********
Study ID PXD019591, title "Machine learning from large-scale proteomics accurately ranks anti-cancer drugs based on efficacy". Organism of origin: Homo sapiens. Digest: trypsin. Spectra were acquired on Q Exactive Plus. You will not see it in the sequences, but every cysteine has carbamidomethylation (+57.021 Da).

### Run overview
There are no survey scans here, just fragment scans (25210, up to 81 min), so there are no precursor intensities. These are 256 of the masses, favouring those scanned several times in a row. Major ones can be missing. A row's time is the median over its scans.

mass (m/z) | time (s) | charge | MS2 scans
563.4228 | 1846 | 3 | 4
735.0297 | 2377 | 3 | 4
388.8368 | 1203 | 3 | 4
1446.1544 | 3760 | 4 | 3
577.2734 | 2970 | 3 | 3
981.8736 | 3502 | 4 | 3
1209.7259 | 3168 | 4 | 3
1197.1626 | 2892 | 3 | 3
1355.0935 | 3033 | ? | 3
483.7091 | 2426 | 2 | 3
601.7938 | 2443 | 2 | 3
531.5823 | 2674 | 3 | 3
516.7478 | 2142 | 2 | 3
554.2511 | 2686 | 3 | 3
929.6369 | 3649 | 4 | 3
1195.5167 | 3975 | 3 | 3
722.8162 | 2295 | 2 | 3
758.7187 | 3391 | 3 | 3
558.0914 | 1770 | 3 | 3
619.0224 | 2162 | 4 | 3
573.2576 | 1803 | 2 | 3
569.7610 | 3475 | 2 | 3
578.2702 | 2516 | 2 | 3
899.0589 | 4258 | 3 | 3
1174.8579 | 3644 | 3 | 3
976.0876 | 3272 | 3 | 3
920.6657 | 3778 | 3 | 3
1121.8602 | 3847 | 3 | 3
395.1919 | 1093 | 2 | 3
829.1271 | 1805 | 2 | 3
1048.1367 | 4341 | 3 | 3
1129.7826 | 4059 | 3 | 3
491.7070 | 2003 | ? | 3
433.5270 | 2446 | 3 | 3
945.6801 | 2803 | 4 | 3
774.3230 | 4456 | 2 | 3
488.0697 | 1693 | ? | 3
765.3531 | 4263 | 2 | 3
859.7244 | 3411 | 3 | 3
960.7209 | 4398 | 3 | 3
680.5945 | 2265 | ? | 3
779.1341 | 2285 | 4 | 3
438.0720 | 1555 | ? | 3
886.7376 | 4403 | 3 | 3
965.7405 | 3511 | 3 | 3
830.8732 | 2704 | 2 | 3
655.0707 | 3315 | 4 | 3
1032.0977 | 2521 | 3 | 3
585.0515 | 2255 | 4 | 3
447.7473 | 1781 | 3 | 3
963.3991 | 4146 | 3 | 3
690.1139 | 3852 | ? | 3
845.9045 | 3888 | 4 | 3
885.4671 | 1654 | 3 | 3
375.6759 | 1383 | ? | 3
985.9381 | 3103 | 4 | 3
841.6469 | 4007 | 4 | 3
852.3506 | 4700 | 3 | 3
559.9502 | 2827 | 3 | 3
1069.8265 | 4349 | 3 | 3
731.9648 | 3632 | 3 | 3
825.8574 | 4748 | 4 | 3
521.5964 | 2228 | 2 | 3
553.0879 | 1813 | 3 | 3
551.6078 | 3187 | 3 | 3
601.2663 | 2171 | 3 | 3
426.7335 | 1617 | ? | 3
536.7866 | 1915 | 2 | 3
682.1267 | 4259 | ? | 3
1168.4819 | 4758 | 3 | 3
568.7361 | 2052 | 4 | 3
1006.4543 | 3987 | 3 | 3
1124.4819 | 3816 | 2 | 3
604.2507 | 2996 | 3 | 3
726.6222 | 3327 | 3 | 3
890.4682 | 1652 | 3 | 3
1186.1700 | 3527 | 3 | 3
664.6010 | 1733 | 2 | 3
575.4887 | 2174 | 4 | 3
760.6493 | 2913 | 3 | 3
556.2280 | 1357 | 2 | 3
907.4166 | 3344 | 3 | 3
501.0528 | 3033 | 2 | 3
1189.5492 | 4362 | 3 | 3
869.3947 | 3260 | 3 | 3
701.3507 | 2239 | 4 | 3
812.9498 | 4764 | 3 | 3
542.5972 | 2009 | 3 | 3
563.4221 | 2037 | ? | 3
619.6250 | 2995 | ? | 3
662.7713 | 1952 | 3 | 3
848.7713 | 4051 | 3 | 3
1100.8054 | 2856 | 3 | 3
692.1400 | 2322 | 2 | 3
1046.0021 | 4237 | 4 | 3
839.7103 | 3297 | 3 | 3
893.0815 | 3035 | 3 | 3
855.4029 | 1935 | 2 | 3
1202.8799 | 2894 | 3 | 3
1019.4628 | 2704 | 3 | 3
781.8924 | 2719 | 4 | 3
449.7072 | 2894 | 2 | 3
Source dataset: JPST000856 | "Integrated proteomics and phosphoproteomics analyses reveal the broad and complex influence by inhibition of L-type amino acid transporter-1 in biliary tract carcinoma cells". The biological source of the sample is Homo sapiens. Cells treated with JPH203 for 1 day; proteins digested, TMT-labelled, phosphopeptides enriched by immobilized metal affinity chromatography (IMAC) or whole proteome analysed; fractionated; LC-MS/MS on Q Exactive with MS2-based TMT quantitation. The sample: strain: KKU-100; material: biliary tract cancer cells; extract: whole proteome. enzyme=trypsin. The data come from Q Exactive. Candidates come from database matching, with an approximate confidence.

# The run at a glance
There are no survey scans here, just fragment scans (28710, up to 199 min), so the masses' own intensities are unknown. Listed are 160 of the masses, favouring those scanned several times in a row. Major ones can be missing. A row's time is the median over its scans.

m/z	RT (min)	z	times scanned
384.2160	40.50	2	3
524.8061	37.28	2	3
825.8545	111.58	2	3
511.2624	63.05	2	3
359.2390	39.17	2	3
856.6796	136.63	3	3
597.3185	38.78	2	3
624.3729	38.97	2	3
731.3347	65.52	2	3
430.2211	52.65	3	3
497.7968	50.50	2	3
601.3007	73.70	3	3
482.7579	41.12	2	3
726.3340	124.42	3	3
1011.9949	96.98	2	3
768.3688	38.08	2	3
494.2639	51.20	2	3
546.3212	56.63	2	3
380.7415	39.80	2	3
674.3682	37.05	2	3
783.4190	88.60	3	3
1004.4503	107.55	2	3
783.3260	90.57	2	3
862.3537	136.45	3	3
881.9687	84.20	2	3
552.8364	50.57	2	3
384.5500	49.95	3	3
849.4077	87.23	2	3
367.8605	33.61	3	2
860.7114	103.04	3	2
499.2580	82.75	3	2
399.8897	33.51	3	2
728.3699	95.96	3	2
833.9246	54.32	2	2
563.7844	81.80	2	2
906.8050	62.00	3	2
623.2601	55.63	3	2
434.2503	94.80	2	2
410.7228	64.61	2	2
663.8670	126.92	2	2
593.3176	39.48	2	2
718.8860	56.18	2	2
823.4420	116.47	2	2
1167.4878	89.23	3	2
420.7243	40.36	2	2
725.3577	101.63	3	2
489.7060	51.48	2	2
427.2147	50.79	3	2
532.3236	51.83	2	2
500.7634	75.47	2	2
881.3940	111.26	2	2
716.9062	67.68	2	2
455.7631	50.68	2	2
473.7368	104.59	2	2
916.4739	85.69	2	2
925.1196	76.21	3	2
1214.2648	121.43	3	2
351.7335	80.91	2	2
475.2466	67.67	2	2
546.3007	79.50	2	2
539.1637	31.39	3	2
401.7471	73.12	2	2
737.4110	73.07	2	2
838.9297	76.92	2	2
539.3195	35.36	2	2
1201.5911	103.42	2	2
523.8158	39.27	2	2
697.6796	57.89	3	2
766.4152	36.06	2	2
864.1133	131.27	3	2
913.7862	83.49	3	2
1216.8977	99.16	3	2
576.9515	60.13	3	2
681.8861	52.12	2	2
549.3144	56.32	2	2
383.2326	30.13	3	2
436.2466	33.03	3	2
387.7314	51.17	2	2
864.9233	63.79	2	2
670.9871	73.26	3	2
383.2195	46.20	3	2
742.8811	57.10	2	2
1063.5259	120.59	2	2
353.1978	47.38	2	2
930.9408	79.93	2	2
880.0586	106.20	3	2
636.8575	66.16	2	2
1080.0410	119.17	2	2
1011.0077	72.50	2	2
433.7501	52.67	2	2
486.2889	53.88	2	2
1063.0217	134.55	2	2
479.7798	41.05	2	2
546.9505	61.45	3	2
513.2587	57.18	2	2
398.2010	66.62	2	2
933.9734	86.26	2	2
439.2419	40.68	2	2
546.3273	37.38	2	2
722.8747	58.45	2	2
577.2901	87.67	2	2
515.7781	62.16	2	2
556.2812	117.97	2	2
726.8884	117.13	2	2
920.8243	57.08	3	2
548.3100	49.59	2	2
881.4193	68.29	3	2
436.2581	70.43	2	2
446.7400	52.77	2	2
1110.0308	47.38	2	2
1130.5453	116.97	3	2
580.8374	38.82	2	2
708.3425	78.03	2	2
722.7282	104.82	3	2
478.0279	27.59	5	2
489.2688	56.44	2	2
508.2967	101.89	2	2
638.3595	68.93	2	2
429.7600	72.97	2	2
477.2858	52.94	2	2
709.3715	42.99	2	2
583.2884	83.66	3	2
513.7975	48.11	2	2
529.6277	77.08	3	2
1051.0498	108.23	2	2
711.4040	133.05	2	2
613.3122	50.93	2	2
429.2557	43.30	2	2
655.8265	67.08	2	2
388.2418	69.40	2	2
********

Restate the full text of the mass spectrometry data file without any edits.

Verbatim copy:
Study ID PXD019591, title "Machine learning from large-scale proteomics accurately ranks anti-cancer drugs based on efficacy". Organism of origin: Homo sapiens. Digest: trypsin. Spectra were acquired on Q Exactive Plus. You will not see it in the sequences, but every cysteine has carbamidomethylation (+57.021 Da).

### Run overview
There are no survey scans here, just fragment scans (25210, up to 81 min), so there are no precursor intensities. These are 256 of the masses, favouring those scanned several times in a row. Major ones can be missing. A row's time is the median over its scans.

mass (m/z) | time (s) | charge | MS2 scans
563.4228 | 1846 | 3 | 4
735.0297 | 2377 | 3 | 4
388.8368 | 1203 | 3 | 4
1446.1544 | 3760 | 4 | 3
577.2734 | 2970 | 3 | 3
981.8736 | 3502 | 4 | 3
1209.7259 | 3168 | 4 | 3
1197.1626 | 2892 | 3 | 3
1355.0935 | 3033 | ? | 3
483.7091 | 2426 | 2 | 3
601.7938 | 2443 | 2 | 3
531.5823 | 2674 | 3 | 3
516.7478 | 2142 | 2 | 3
554.2511 | 2686 | 3 | 3
929.6369 | 3649 | 4 | 3
1195.5167 | 3975 | 3 | 3
722.8162 | 2295 | 2 | 3
758.7187 | 3391 | 3 | 3
558.0914 | 1770 | 3 | 3
619.0224 | 2162 | 4 | 3
573.2576 | 1803 | 2 | 3
569.7610 | 3475 | 2 | 3
578.2702 | 2516 | 2 | 3
899.0589 | 4258 | 3 | 3
1174.8579 | 3644 | 3 | 3
976.0876 | 3272 | 3 | 3
920.6657 | 3778 | 3 | 3
1121.8602 | 3847 | 3 | 3
395.1919 | 1093 | 2 | 3
829.1271 | 1805 | 2 | 3
1048.1367 | 4341 | 3 | 3
1129.7826 | 4059 | 3 | 3
491.7070 | 2003 | ? | 3
433.5270 | 2446 | 3 | 3
945.6801 | 2803 | 4 | 3
774.3230 | 4456 | 2 | 3
488.0697 | 1693 | ? | 3
765.3531 | 4263 | 2 | 3
859.7244 | 3411 | 3 | 3
960.7209 | 4398 | 3 | 3
680.5945 | 2265 | ? | 3
779.1341 | 2285 | 4 | 3
438.0720 | 1555 | ? | 3
886.7376 | 4403 | 3 | 3
965.7405 | 3511 | 3 | 3
830.8732 | 2704 | 2 | 3
655.0707 | 3315 | 4 | 3
1032.0977 | 2521 | 3 | 3
585.0515 | 2255 | 4 | 3
447.7473 | 1781 | 3 | 3
963.3991 | 4146 | 3 | 3
690.1139 | 3852 | ? | 3
845.9045 | 3888 | 4 | 3
885.4671 | 1654 | 3 | 3
375.6759 | 1383 | ? | 3
985.9381 | 3103 | 4 | 3
841.6469 | 4007 | 4 | 3
852.3506 | 4700 | 3 | 3
559.9502 | 2827 | 3 | 3
1069.8265 | 4349 | 3 | 3
731.9648 | 3632 | 3 | 3
825.8574 | 4748 | 4 | 3
521.5964 | 2228 | 2 | 3
553.0879 | 1813 | 3 | 3
551.6078 | 3187 | 3 | 3
601.2663 | 2171 | 3 | 3
426.7335 | 1617 | ? | 3
536.7866 | 1915 | 2 | 3
682.1267 | 4259 | ? | 3
1168.4819 | 4758 | 3 | 3
568.7361 | 2052 | 4 | 3
1006.4543 | 3987 | 3 | 3
1124.4819 | 3816 | 2 | 3
604.2507 | 2996 | 3 | 3
726.6222 | 3327 | 3 | 3
890.4682 | 1652 | 3 | 3
1186.1700 | 3527 | 3 | 3
664.6010 | 1733 | 2 | 3
575.4887 | 2174 | 4 | 3
760.6493 | 2913 | 3 | 3
556.2280 | 1357 | 2 | 3
907.4166 | 3344 | 3 | 3
501.0528 | 3033 | 2 | 3
1189.5492 | 4362 | 3 | 3
869.3947 | 3260 | 3 | 3
701.3507 | 2239 | 4 | 3
812.9498 | 4764 | 3 | 3
542.5972 | 2009 | 3 | 3
563.4221 | 2037 | ? | 3
619.6250 | 2995 | ? | 3
662.7713 | 1952 | 3 | 3
848.7713 | 4051 | 3 | 3
1100.8054 | 2856 | 3 | 3
692.1400 | 2322 | 2 | 3
1046.0021 | 4237 | 4 | 3
839.7103 | 3297 | 3 | 3
893.0815 | 3035 | 3 | 3
855.4029 | 1935 | 2 | 3
1202.8799 | 2894 | 3 | 3
1019.4628 | 2704 | 3 | 3
781.8924 | 2719 | 4 | 3
449.7072 | 2894 | 2 | 3
Source dataset: JPST000856 | "Integrated proteomics and phosphoproteomics analyses reveal the broad and complex influence by inhibition of L-type amino acid transporter-1 in biliary tract carcinoma cells". The biological source of the sample is Homo sapiens. Cells treated with JPH203 for 1 day; proteins digested, TMT-labelled, phosphopeptides enriched by immobilized metal affinity chromatography (IMAC) or whole proteome analysed; fractionated; LC-MS/MS on Q Exactive with MS2-based TMT quantitation. The sample: strain: KKU-100; material: biliary tract cancer cells; extract: whole proteome. enzyme=trypsin. The data come from Q Exactive. Candidates come from database matching, with an approximate confidence.

# The run at a glance
There are no survey scans here, just fragment scans (28710, up to 199 min), so the masses' own intensities are unknown. Listed are 160 of the masses, favouring those scanned several times in a row. Major ones can be missing. A row's time is the median over its scans.

m/z	RT (min)	z	times scanned
384.2160	40.50	2	3
524.8061	37.28	2	3
825.8545	111.58	2	3
511.2624	63.05	2	3
359.2390	39.17	2	3
856.6796	136.63	3	3
597.3185	38.78	2	3
624.3729	38.97	2	3
731.3347	65.52	2	3
430.2211	52.65	3	3
497.7968	50.50	2	3
601.3007	73.70	3	3
482.7579	41.12	2	3
726.3340	124.42	3	3
1011.9949	96.98	2	3
768.3688	38.08	2	3
494.2639	51.20	2	3
546.3212	56.63	2	3
380.7415	39.80	2	3
674.3682	37.05	2	3
783.4190	88.60	3	3
1004.4503	107.55	2	3
783.3260	90.57	2	3
862.3537	136.45	3	3
881.9687	84.20	2	3
552.8364	50.57	2	3
384.5500	49.95	3	3
849.4077	87.23	2	3
367.8605	33.61	3	2
860.7114	103.04	3	2
499.2580	82.75	3	2
399.8897	33.51	3	2
728.3699	95.96	3	2
833.9246	54.32	2	2
563.7844	81.80	2	2
906.8050	62.00	3	2
623.2601	55.63	3	2
434.2503	94.80	2	2
410.7228	64.61	2	2
663.8670	126.92	2	2
593.3176	39.48	2	2
718.8860	56.18	2	2
823.4420	116.47	2	2
1167.4878	89.23	3	2
420.7243	40.36	2	2
725.3577	101.63	3	2
489.7060	51.48	2	2
427.2147	50.79	3	2
532.3236	51.83	2	2
500.7634	75.47	2	2
881.3940	111.26	2	2
716.9062	67.68	2	2
455.7631	50.68	2	2
473.7368	104.59	2	2
916.4739	85.69	2	2
925.1196	76.21	3	2
1214.2648	121.43	3	2
351.7335	80.91	2	2
475.2466	67.67	2	2
546.3007	79.50	2	2
539.1637	31.39	3	2
401.7471	73.12	2	2
737.4110	73.07	2	2
838.9297	76.92	2	2
539.3195	35.36	2	2
1201.5911	103.42	2	2
523.8158	39.27	2	2
697.6796	57.89	3	2
766.4152	36.06	2	2
864.1133	131.27	3	2
913.7862	83.49	3	2
1216.8977	99.16	3	2
576.9515	60.13	3	2
681.8861	52.12	2	2
549.3144	56.32	2	2
383.2326	30.13	3	2
436.2466	33.03	3	2
387.7314	51.17	2	2
864.9233	63.79	2	2
670.9871	73.26	3	2
383.2195	46.20	3	2
742.8811	57.10	2	2
1063.5259	120.59	2	2
353.1978	47.38	2	2
930.9408	79.93	2	2
880.0586	106.20	3	2
636.8575	66.16	2	2
1080.0410	119.17	2	2
1011.0077	72.50	2	2
433.7501	52.67	2	2
486.2889	53.88	2	2
1063.0217	134.55	2	2
479.7798	41.05	2	2
546.9505	61.45	3	2
513.2587	57.18	2	2
398.2010	66.62	2	2
933.9734	86.26	2	2
439.2419	40.68	2	2
546.3273	37.38	2	2
722.8747	58.45	2	2
577.2901	87.67	2	2
515.7781	62.16	2	2
556.2812	117.97	2	2
726.8884	117.13	2	2
920.8243	57.08	3	2
548.3100	49.59	2	2
881.4193	68.29	3	2
436.2581	70.43	2	2
446.7400	52.77	2	2
1110.0308	47.38	2	2
1130.5453	116.97	3	2
580.8374	38.82	2	2
708.3425	78.03	2	2
722.7282	104.82	3	2
478.0279	27.59	5	2
489.2688	56.44	2	2
508.2967	101.89	2	2
638.3595	68.93	2	2
429.7600	72.97	2	2
477.2858	52.94	2	2
709.3715	42.99	2	2
583.2884	83.66	3	2
513.7975	48.11	2	2
529.6277	77.08	3	2
1051.0498	108.23	2	2
711.4040	133.05	2	2
613.3122	50.93	2	2
429.2557	43.30	2	2
655.8265	67.08	2	2
388.2418	69.40	2	2